By Gwynne Robins
In 1901 the Bubonic plague reached Cape Town. The South African War was at its height and the British had imported horses for its troops and fodder from Argentine for the horses. With the fodder came rats. With the rats came fleas. With the fleas came the Yersinia pestis bacteria. At first the British army tried to cover it up even though dead rats started appearing all over the docks and dock workers began to fall ill.
The City Council was reluctant to spend money cleaning the city, so much so that Dr Gregory, the Medical Officer of Health, complained about “the old insanitary conditions … especially ancient storm water drains which created a labyrinth of rat runs.” Unwanted waste from the fishing boats at Roggebaai and its fish market littered the shore-line. Untreated sewage ran into the bay. The offal from the Shambles between the Grand Parade and the beach was dumped in the sea for the tides and rats to dispose of free of charge as was the refuse of Somerset Hospital which the assistant cook deposited twice daily on the beach.
Once identified, it was necessary to find someone to blame. The Bombay Plague Research Committee in 1898 had defined the plague as a “disease which is essentially associated with insanitary conditions in human habitations, the chief of which are accumulation of filth, overcrowding and absence of light and ventilation.”
Jews had been massacred throughout Europe when blamed for the 1348 plague and in Cape Town they were regarded as dirty as shown in the the following comments.
“Dwellings of the Jewish community are much overcrowded and ill-ventilated. These people herd together and overcrowd to an alarming extent. They are exceedingly afraid of fresh air and ventilation, and close every aperture in their rooms, notably when they have any illness. Their mode of living is objectionable and dirty in the extreme. They seldom ever bath and their bodies are covered with vermin.”
“Cape Town… is full of those Polish Jew hawkers who live in dirtier style than Kafirs.”
“The lowest class of Russian, Polish and German Jews, filthy and evil smelling.”
“…the greasy dress of the Jewish refugee … the glimpses of indescribable dirt and squalor”
“..Jews, who overcrowd and cohabit promiscuously. Amongst them filth and vermin abound, and they have great objection to ventilation, the crevices all being wedged up with rags in many of their rooms. Some of these people are worse than the natives in these matters.”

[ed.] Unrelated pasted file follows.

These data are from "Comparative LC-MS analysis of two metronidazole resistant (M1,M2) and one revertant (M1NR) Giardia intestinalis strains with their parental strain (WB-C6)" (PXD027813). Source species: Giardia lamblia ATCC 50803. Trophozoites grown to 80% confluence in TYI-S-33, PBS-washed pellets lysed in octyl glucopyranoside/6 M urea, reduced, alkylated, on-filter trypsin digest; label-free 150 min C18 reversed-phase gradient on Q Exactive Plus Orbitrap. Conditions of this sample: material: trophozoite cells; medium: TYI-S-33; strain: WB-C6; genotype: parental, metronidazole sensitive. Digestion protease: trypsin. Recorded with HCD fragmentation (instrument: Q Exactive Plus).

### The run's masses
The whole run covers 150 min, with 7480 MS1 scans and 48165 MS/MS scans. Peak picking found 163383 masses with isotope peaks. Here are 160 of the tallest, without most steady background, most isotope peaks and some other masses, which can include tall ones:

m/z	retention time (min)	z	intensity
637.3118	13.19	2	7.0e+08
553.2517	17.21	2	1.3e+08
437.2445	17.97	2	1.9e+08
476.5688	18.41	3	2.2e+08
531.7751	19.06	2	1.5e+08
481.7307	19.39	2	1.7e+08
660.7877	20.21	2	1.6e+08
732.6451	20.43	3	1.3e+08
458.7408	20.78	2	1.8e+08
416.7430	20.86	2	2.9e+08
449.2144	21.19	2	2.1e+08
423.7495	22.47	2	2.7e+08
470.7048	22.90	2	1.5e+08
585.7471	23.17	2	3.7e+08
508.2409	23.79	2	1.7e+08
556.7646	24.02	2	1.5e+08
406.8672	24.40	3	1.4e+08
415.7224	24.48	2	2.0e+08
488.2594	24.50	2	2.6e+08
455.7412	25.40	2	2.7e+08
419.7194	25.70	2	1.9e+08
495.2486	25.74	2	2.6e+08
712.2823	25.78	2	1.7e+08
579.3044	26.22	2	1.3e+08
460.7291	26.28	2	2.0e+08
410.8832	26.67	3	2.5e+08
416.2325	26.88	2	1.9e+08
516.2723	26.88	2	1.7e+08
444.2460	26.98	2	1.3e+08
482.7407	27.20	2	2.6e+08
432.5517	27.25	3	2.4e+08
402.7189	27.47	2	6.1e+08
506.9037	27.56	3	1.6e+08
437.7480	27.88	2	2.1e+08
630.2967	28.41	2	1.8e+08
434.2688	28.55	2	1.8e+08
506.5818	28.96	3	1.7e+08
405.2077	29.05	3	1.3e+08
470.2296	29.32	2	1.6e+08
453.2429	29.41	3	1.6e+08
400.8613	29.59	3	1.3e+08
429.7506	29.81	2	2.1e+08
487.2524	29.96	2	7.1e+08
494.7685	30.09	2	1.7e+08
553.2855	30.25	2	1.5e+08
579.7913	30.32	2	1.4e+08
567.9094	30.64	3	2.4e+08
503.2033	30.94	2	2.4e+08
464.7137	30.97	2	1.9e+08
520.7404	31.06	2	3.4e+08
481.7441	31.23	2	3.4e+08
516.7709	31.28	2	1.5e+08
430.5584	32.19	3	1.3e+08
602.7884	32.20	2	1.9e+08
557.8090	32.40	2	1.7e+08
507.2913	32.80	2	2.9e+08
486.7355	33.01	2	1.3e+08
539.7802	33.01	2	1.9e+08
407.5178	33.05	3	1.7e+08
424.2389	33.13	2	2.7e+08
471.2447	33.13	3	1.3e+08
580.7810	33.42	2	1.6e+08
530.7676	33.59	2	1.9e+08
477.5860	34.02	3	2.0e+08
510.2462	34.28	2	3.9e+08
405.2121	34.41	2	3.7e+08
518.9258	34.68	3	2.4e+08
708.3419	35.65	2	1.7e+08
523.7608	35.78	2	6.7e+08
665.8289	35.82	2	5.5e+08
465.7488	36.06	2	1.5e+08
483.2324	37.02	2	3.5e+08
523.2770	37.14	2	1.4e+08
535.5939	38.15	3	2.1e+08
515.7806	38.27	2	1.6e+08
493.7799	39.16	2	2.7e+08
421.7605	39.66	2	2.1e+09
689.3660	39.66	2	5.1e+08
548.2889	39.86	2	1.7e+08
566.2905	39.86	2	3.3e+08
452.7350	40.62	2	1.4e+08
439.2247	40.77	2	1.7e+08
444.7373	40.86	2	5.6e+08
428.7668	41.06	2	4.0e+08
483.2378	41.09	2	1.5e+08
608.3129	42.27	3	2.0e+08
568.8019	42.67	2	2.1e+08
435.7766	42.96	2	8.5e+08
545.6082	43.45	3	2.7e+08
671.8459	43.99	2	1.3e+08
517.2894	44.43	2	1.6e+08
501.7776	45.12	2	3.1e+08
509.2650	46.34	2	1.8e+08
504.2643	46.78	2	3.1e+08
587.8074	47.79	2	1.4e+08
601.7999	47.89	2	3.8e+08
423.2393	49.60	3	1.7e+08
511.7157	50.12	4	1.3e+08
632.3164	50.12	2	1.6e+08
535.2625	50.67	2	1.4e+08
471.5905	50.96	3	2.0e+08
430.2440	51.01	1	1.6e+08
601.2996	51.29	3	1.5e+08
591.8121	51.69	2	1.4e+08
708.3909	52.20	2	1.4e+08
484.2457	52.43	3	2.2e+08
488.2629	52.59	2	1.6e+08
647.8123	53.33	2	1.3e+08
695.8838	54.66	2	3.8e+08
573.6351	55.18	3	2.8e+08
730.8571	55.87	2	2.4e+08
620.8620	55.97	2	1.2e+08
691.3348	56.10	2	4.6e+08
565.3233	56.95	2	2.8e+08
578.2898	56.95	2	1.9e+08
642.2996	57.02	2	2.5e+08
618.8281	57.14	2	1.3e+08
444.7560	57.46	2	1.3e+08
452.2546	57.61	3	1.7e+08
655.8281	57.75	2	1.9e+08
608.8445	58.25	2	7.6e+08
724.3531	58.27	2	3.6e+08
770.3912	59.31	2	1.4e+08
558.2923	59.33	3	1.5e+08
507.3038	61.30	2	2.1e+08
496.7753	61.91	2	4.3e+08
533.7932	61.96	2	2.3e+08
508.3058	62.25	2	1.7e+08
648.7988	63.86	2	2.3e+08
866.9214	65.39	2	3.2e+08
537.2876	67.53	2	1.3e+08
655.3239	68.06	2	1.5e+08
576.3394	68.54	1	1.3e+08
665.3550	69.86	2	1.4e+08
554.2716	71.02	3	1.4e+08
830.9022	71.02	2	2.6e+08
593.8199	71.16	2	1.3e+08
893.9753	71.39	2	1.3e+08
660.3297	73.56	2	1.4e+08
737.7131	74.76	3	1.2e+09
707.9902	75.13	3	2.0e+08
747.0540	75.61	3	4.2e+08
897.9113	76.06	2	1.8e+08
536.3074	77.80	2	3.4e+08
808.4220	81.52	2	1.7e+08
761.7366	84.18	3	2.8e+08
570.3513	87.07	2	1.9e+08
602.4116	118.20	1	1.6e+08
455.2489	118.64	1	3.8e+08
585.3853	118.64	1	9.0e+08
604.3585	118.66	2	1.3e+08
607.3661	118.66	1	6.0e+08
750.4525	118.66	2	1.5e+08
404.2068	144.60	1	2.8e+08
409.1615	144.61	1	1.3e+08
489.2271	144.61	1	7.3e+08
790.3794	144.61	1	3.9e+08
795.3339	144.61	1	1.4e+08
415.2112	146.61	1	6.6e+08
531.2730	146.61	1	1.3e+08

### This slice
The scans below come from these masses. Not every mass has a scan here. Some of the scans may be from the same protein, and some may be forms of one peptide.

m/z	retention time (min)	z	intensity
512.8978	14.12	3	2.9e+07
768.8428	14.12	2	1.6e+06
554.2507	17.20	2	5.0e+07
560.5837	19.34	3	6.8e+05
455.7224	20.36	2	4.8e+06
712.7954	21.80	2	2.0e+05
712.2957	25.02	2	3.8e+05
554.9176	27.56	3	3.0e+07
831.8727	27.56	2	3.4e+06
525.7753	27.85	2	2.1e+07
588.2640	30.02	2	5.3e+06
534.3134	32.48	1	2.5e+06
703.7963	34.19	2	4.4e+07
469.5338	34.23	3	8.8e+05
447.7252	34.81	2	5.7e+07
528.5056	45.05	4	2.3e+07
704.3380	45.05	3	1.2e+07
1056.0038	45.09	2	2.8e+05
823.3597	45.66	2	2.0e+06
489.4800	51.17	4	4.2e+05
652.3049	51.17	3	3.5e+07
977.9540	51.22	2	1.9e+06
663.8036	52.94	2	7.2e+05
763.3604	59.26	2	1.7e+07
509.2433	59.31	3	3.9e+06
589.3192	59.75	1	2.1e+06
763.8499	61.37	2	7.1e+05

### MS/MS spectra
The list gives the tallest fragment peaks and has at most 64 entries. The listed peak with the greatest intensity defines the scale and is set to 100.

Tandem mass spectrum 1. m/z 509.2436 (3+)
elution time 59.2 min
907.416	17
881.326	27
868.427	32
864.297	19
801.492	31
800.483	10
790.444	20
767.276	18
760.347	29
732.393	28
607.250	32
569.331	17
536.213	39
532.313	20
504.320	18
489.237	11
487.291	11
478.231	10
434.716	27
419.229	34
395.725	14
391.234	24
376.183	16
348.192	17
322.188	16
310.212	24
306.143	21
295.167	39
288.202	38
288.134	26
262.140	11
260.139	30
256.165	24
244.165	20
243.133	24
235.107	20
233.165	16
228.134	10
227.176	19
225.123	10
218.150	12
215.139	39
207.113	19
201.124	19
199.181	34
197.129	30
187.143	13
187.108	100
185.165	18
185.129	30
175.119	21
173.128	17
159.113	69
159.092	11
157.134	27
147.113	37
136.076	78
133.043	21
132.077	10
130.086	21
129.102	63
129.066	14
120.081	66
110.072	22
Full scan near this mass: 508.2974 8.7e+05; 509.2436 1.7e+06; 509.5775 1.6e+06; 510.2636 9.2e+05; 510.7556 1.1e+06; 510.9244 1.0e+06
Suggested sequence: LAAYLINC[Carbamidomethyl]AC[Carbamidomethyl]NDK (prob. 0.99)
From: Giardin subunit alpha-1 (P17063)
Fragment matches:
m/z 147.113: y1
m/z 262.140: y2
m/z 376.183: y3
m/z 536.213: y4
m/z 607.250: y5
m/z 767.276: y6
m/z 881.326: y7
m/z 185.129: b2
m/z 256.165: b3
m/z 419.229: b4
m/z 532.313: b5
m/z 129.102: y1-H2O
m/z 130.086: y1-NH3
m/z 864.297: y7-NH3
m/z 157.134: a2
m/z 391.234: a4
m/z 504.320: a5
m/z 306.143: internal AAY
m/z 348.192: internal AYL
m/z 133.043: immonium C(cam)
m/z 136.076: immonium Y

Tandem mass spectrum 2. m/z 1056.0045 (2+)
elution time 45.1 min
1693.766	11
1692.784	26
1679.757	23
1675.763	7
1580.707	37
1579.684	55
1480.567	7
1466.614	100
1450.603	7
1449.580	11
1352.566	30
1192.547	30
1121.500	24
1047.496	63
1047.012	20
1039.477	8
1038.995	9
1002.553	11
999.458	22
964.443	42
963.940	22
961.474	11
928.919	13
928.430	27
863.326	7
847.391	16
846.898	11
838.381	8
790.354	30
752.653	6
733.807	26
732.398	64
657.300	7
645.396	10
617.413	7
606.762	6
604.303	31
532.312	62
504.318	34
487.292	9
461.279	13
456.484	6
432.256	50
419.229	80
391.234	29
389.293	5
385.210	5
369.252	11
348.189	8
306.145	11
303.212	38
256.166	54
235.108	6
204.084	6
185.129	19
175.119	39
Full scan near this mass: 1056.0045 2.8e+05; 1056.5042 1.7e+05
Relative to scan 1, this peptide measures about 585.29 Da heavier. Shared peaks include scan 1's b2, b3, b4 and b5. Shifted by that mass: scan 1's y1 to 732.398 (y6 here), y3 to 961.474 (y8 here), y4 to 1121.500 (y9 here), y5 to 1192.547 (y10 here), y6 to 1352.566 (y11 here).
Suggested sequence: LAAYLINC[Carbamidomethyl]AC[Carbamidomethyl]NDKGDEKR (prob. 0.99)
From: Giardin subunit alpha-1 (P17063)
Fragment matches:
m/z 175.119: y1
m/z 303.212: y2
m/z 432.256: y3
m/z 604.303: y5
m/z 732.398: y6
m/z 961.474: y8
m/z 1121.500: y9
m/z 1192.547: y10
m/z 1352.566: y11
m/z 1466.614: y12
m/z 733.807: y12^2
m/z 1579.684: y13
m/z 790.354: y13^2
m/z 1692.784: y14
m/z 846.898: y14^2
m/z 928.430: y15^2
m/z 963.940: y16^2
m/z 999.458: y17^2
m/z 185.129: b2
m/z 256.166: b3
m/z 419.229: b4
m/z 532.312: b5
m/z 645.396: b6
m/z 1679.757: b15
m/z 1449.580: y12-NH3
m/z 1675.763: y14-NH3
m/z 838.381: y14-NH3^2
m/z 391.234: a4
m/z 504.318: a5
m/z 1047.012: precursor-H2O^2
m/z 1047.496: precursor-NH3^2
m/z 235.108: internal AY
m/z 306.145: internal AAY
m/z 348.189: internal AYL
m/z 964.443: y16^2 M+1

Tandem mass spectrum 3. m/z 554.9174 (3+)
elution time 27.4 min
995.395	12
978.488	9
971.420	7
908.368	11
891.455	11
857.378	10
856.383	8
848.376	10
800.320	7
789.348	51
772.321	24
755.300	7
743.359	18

The blame was placed on the outsiders regarded as unclean – the Africans, the Jews and the Asians. The highest mortality was amongst the Coloureds, but it was the Africans who suffered the most, because the first plague casualty was an African. Their homes were suddenly invaded by sanitary officers and police, their possessions confiscated and they were forcibly sent under an armed guard to a location established at Uitvlugt near Ndabeni. This was the beginning of imposed racial residential segregation.
The Government instituted a Plague Board to enforce regulations and set up a plague hospital, also at Uitvlugt. Where a case of plague occurred, the house was evacuated, hosed down with disinfectant, cleaned and white washed, clothing and household effect disinfected or destroyed. Over 2 000 houses were demolished and rebuilt.
The number of cleaners was increased from two to 160 Europeans, 100 Africans and 280 convicts from the Breakwater Prison. These were offered a day’s remission for each day’s service – the work was hard, unpleasant and dangerous and there were fatalities among both the cleaning and the hospital staff.
The deaths peaked in March 1901 with 81 people hospitalised. By May there were about 33 deaths a week. The last plague victim was discharged from hospital on 27th November. According to the Medical Officer of Health 204 whites were infected with the plague, with 69 deaths, 431 Coloureds (244 deaths) and 172 Africans (76 deaths). ( My great grandmother was one of those infected.)
The Maitland Jewish cemetery contains graves of Jews who died of the plague at the Uitvlugt Plague Camp including 16-year old Barnett Berman, 50-year old dairy man Samuel Kamenetz, Judel Aberman (45), Sunder Freedman (24), Andrew Osoler (23) ,Jacob Kaplan (60) and a male pauper called Baker or Becker.
Although there were 50% more cases of plague among the soldiers than there were amongst the civilian population, public criticism, blame and fear was not directed against the army, but against the “other”. This was unjustified because the plague was introduced into the Cape by the military and the military was to blame for the plague’s spread
The fear of contagion from these dirty East European aliens provided a convincing reason to pass the Immigration Restriction Act hastily before the end of the 1902 parliamentary session. The bill, said Dr Gregory, was aimed at the excluding Asiatics and Russian Jews, by reason of their becoming a danger to the health of the community.
This bill was to lead to the formation of the Jewish Board of Deputies.